Border crisis leaves local undocumented children in limbo

by: Jenna Deery Updated:


CHARLOTTE, N.C. - The nation's border crisis is now reaching Charlotte.
Hundreds of unaccompanied children are traveling thousands of miles and ending up in the Queen City, but many of them are sitting in limbo while judges decide their futures.
Recently, a city-initiated Immigrant Integration Task Force discussed the issue of unaccompanied minors reaching the U.S. borders and making their way to Charlotte.
A change in policy in Charlotte has undocumented children now going through Charlotte's Immigration Court where they can fill out an application, seeking asylum or face deportation.
A judge decides whether they can stay or if they have to go.
Charlotte's immigration court has had 1,011 new juvenile cases this year. In 2013, there were 716 cases and in 2012, there were 410 cases. Because of the influx in cases, it is taking longer for them to be heard. Some children have had to wait up to a year before their first hearing.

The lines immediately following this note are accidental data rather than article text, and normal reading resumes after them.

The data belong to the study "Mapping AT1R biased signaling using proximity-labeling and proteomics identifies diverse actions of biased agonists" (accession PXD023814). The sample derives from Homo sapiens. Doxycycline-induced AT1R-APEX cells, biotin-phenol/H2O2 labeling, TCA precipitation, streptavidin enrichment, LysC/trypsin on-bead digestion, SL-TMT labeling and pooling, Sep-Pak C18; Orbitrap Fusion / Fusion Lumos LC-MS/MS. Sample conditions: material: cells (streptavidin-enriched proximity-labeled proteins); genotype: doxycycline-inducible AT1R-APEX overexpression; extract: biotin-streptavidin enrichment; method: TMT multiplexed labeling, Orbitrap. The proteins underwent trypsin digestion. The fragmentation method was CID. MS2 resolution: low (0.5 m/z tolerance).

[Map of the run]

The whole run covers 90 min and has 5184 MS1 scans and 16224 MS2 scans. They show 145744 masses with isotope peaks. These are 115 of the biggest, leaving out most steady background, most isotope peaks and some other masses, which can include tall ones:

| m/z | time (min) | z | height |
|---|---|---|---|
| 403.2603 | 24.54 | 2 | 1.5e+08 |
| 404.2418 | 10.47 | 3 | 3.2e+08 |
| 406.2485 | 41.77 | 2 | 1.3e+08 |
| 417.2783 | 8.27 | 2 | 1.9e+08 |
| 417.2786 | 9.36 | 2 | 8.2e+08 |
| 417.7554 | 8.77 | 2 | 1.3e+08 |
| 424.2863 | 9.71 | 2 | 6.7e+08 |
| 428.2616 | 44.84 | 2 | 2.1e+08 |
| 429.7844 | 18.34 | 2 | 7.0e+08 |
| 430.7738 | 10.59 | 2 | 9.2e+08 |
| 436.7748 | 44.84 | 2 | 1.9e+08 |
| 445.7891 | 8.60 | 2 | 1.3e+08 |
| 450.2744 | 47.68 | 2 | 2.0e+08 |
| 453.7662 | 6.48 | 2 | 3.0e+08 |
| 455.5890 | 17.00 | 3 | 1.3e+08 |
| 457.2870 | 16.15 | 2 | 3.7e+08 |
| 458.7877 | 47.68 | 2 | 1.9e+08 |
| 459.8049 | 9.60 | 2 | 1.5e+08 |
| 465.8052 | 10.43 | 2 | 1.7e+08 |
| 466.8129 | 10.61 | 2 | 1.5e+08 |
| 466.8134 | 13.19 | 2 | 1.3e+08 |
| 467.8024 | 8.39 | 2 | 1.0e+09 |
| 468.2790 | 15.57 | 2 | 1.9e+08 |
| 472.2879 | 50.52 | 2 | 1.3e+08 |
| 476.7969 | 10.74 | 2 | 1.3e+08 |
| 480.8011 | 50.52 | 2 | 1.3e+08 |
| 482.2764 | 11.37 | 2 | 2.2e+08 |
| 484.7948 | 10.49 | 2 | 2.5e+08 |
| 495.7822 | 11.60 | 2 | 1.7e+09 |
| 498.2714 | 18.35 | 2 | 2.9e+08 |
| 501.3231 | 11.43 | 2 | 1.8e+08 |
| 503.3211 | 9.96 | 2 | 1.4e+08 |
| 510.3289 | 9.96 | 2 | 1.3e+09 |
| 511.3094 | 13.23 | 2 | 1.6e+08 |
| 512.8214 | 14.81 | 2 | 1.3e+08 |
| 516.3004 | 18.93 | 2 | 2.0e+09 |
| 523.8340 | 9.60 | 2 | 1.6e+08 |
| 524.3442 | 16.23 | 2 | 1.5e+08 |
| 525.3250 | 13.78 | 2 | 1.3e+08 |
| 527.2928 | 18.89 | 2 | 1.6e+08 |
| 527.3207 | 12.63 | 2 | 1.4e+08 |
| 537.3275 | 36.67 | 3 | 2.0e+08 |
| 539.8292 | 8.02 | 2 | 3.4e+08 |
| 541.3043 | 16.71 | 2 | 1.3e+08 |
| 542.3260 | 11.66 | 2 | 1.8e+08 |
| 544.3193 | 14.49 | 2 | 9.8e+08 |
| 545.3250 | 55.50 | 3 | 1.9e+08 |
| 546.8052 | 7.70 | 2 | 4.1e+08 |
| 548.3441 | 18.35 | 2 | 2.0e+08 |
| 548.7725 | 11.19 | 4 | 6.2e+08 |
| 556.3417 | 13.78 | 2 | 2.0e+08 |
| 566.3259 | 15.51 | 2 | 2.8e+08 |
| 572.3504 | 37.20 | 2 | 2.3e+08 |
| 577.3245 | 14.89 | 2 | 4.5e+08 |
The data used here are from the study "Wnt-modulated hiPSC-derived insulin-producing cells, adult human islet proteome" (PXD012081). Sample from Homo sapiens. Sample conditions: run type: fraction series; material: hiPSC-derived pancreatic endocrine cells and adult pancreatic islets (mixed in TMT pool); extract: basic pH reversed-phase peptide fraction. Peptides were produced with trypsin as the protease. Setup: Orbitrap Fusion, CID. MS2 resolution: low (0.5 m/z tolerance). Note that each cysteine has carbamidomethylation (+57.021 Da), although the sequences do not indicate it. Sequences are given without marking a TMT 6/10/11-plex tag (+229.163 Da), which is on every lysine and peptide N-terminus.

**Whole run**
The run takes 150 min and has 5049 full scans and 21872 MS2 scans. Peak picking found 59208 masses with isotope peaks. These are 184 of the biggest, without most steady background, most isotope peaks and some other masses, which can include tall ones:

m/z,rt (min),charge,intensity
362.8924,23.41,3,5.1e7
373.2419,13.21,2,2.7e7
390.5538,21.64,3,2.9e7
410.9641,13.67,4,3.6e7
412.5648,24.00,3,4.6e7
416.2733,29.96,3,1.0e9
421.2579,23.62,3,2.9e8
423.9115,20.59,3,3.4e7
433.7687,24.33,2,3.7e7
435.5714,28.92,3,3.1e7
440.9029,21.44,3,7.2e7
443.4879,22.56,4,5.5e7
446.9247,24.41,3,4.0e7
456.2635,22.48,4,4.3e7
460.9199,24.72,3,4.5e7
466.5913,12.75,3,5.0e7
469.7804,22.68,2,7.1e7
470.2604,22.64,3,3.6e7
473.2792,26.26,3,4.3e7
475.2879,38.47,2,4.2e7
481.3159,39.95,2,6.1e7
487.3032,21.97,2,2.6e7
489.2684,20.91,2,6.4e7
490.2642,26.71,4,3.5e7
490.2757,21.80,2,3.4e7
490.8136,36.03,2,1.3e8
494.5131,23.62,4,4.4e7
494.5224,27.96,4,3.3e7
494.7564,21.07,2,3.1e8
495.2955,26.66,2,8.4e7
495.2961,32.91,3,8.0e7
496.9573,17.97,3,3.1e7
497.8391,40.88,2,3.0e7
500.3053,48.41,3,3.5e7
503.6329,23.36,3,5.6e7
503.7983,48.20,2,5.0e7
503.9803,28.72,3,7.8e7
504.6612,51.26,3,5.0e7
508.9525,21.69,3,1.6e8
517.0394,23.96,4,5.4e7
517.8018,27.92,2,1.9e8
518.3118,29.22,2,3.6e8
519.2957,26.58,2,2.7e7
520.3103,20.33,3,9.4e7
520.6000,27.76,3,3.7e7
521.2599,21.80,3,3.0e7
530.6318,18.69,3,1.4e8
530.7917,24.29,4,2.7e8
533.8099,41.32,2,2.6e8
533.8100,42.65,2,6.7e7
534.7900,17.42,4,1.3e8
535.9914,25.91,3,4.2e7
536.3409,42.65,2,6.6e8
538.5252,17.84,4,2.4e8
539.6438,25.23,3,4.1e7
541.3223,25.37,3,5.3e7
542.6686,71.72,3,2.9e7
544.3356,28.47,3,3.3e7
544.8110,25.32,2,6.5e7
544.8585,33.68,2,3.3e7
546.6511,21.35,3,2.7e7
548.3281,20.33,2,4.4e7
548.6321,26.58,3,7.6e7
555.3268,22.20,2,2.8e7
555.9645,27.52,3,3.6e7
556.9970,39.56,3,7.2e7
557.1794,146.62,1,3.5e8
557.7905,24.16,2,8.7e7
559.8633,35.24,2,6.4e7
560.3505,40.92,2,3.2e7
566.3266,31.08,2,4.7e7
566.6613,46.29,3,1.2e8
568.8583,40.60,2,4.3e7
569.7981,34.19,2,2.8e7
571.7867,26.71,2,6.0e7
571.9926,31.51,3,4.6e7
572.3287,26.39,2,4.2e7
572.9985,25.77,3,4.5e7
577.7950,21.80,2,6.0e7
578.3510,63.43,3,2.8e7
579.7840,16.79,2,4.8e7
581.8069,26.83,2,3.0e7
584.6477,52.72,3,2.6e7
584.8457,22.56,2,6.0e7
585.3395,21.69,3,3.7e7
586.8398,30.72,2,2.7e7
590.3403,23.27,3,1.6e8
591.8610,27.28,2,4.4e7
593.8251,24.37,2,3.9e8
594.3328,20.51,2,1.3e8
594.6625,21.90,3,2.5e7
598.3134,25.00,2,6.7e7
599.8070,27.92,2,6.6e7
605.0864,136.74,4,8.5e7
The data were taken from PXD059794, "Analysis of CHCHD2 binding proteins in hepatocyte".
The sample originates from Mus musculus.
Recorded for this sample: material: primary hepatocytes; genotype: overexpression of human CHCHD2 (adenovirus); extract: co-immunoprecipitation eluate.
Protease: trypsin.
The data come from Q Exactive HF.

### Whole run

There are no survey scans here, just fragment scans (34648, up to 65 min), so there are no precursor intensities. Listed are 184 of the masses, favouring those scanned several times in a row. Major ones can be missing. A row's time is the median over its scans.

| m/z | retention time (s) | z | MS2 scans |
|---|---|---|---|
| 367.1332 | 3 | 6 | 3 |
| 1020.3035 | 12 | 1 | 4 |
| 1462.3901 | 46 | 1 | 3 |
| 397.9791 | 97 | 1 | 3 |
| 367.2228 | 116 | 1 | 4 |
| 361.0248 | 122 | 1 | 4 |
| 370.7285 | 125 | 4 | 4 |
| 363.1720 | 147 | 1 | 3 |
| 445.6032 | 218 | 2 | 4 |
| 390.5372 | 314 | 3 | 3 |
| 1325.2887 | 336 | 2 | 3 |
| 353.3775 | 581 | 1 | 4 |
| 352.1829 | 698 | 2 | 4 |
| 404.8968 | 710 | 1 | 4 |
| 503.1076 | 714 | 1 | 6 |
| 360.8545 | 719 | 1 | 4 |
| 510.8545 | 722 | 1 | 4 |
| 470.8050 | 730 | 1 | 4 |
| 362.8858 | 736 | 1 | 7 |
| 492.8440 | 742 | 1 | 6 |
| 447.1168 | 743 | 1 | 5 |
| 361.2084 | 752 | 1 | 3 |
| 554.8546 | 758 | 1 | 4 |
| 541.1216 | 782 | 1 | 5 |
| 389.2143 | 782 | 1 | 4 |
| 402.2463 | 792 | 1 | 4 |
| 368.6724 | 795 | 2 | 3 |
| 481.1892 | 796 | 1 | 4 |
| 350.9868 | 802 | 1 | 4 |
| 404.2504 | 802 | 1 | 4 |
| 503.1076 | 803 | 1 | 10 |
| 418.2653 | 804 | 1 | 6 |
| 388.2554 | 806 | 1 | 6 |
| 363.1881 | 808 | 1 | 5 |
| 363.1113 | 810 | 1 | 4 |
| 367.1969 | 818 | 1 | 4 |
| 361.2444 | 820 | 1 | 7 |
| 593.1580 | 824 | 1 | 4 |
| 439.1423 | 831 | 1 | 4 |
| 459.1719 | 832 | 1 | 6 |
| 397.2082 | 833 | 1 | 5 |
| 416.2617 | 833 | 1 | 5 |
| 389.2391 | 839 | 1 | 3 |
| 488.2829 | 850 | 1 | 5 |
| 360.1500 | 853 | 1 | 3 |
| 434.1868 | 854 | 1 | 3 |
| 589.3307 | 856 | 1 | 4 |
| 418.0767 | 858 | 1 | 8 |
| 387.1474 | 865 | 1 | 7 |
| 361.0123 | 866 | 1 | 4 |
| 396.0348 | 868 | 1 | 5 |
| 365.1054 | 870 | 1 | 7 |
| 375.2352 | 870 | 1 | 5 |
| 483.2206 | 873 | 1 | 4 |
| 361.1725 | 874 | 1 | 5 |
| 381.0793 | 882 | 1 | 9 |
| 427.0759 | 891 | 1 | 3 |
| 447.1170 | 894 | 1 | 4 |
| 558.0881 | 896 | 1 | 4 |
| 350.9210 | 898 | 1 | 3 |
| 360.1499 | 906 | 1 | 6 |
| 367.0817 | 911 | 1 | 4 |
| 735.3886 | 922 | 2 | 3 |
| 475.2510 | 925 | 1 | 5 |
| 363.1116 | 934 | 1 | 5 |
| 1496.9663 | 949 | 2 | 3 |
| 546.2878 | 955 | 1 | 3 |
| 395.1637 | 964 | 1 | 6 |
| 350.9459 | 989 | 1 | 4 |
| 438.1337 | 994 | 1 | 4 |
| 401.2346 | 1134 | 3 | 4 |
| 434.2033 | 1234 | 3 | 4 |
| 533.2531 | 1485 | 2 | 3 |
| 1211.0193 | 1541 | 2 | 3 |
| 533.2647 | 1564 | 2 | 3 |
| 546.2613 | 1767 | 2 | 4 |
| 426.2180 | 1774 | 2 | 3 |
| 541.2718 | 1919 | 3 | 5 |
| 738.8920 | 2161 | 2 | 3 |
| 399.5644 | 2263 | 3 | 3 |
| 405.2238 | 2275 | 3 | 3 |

In the meantime, they are released to legal guardians and try to blend in to society.
"They are becoming members of our community. They are being enrolled in school and they are making friends, going to the doctor," said immigration attorney Benjamin Synder.
Snyder said most children go unrepresented in immigration court, which does not say a child is entitled to representation like a public defender.
"It's almost inconceivable to navigate this whole legal process as a minor from another country," said Snyder.
The plan to slow the stream of unaccompanied children into the United States is coming together in Washington.
After a closed-door meeting on Friday morning, Republican House members said the new plan is a scaled-back version of earlier proposals. It would provide the president with less than $1 billion to send more resources to the border. President Barack Obama requested $3.7 billion.
The plan includes changes to a 2008 anti-trafficking law that would make it easier to deport children coming from Central America.

The federal government is tracking how many unaccompanied children end up with sponsors in each state. This list will be updated monthly: